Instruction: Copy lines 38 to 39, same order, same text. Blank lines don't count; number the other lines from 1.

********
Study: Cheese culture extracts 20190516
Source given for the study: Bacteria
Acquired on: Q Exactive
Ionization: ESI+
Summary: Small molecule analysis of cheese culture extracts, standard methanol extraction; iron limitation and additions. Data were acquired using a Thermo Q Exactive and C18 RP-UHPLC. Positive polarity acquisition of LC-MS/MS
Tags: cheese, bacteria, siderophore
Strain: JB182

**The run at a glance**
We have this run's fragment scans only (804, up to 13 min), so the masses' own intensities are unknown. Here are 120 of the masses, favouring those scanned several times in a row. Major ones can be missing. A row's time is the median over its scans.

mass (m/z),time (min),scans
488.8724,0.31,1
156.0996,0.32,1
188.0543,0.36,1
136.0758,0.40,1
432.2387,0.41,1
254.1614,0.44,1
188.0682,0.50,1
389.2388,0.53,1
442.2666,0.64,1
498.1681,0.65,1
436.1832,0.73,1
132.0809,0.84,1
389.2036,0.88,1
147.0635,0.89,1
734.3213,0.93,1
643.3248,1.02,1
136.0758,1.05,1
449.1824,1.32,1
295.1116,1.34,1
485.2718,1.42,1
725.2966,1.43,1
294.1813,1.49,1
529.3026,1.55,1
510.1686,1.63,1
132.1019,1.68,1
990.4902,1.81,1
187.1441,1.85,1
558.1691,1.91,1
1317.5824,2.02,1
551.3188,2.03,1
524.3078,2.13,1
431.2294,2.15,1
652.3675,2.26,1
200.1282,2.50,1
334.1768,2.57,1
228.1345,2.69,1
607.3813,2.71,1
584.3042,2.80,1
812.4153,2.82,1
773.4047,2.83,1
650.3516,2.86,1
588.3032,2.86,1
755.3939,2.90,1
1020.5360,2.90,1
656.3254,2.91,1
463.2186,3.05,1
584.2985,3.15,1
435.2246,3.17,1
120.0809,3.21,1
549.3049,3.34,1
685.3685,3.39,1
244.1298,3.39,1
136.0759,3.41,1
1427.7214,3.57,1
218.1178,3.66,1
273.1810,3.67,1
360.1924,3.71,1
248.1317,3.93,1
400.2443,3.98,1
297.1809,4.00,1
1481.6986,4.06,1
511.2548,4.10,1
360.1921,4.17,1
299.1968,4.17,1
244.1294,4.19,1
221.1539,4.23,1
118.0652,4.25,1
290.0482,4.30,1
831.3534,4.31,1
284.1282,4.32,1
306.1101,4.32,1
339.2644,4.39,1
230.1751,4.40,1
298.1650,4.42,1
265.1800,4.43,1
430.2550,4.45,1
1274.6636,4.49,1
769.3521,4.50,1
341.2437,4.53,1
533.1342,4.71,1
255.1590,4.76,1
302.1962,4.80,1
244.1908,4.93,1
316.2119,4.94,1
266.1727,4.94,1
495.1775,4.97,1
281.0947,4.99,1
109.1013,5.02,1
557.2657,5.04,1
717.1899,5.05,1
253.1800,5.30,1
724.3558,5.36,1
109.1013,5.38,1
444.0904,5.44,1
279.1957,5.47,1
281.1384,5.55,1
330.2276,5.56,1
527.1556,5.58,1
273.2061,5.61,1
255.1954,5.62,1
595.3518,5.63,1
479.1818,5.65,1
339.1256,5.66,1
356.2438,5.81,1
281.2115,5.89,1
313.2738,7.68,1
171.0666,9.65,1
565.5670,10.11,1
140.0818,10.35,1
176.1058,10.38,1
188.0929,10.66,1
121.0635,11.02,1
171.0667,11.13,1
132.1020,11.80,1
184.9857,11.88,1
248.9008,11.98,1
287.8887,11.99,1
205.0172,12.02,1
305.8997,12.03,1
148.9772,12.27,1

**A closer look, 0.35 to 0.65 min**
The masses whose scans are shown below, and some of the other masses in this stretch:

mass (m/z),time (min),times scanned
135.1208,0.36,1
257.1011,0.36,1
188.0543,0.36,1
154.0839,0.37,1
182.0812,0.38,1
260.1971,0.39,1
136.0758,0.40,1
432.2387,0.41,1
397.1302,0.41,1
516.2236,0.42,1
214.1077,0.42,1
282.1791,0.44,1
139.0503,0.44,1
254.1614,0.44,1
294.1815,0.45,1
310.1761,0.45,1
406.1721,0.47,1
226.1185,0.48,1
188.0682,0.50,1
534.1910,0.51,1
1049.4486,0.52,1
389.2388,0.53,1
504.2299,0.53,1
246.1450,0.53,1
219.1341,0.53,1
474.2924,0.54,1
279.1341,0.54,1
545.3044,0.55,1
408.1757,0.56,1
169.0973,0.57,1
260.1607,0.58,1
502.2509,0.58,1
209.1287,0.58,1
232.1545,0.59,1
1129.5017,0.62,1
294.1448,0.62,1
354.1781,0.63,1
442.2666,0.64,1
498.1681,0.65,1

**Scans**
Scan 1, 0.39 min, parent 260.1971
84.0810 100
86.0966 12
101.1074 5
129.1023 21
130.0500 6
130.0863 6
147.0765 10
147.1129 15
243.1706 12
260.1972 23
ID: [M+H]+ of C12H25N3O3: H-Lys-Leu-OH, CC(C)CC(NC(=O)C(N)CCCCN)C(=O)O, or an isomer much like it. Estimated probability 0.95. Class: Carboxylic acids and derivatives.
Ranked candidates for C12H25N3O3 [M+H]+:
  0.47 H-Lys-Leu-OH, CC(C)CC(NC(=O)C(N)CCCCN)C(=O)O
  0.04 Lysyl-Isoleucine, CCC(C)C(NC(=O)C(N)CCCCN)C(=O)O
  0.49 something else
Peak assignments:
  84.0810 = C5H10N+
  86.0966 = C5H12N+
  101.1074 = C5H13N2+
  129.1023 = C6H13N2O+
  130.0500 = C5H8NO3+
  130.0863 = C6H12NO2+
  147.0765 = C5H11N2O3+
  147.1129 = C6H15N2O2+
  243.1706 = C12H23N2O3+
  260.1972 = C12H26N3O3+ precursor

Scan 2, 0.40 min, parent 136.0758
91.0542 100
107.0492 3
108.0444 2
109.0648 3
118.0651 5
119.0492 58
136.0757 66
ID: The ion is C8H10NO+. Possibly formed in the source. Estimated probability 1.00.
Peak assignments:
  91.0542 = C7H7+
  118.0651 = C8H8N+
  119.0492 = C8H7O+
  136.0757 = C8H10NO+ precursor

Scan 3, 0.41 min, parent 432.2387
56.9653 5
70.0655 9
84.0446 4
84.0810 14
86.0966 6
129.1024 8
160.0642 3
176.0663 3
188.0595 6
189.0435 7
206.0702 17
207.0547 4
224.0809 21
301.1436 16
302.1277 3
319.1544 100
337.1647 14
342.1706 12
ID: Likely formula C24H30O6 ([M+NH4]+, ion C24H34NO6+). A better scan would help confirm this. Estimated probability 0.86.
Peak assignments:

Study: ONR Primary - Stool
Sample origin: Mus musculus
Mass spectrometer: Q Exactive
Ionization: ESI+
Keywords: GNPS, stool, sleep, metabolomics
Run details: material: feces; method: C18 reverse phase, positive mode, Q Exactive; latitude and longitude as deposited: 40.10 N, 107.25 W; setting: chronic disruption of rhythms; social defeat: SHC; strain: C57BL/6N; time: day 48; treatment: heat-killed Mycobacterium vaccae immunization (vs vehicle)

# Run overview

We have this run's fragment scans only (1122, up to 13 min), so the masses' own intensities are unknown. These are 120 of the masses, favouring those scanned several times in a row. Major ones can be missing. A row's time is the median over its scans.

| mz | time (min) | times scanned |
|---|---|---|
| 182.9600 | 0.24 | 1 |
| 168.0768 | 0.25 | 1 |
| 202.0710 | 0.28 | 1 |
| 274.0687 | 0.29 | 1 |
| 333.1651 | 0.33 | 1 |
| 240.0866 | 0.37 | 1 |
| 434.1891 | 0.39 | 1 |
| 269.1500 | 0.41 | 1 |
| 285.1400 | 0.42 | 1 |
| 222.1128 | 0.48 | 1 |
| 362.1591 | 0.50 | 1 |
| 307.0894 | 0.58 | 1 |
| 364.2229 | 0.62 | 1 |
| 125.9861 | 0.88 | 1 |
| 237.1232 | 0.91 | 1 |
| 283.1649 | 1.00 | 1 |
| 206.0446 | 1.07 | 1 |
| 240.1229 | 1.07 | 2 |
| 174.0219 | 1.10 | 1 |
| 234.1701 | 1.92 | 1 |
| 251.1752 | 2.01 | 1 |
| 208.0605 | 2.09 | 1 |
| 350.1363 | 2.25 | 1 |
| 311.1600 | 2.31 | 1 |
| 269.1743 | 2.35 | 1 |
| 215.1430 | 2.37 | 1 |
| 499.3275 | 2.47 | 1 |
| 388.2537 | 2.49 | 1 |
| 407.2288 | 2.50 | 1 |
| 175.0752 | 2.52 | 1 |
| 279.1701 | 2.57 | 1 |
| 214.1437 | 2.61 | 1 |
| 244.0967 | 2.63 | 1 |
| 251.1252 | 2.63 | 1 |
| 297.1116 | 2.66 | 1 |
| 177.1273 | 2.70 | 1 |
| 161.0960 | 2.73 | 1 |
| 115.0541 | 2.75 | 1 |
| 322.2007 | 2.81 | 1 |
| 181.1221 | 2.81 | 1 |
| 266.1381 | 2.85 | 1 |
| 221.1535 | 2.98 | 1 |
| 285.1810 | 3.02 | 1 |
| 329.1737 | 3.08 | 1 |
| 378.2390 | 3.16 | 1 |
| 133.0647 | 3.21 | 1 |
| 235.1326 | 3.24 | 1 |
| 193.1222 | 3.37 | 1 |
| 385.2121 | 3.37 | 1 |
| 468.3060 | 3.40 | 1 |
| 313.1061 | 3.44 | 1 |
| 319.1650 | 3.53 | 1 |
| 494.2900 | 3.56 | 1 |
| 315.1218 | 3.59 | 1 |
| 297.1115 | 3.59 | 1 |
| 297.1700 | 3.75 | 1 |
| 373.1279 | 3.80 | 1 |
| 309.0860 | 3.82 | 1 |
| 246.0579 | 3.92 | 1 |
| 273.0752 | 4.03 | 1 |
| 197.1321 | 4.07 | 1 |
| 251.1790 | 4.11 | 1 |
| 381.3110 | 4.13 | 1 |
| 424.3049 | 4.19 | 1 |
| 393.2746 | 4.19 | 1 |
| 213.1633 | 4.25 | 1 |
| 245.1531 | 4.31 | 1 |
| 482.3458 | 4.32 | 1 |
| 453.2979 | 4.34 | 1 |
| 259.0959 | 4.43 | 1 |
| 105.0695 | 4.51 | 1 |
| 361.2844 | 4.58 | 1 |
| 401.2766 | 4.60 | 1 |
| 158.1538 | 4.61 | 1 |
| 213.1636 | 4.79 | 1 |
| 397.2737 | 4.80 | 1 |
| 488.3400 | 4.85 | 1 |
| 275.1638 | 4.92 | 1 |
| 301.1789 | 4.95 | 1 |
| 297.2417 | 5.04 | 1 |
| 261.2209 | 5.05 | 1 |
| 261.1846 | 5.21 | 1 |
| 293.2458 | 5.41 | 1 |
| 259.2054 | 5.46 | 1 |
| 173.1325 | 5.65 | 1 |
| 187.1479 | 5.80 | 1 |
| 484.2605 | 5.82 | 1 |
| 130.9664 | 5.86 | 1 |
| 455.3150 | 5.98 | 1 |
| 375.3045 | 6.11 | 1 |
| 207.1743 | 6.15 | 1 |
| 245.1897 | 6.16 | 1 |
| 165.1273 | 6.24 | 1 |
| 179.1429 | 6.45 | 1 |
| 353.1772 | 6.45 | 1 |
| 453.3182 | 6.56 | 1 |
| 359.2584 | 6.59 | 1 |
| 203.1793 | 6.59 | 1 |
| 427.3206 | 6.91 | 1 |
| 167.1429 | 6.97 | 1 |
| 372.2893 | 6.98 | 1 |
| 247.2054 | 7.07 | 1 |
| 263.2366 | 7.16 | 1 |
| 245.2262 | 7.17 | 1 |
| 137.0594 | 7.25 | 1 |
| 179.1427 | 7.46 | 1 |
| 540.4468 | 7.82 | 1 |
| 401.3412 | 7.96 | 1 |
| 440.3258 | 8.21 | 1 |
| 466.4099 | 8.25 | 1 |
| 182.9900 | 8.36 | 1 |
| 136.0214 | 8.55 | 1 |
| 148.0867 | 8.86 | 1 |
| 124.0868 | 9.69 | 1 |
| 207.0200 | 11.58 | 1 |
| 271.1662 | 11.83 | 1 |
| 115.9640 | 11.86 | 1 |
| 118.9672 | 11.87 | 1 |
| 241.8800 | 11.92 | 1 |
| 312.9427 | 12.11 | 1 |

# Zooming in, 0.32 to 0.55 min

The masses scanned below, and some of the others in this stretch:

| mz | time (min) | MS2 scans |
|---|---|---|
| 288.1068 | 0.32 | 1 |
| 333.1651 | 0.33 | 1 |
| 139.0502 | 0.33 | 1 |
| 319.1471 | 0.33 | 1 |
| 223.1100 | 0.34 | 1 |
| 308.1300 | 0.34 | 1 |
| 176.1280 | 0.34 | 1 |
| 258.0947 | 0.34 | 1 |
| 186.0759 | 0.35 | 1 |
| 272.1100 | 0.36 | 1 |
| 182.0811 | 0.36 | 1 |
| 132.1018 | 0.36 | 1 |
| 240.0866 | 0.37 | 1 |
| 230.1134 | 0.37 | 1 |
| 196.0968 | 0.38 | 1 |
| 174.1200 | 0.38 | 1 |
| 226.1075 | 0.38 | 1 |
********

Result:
558.1691,1.91,1
1317.5824,2.02,1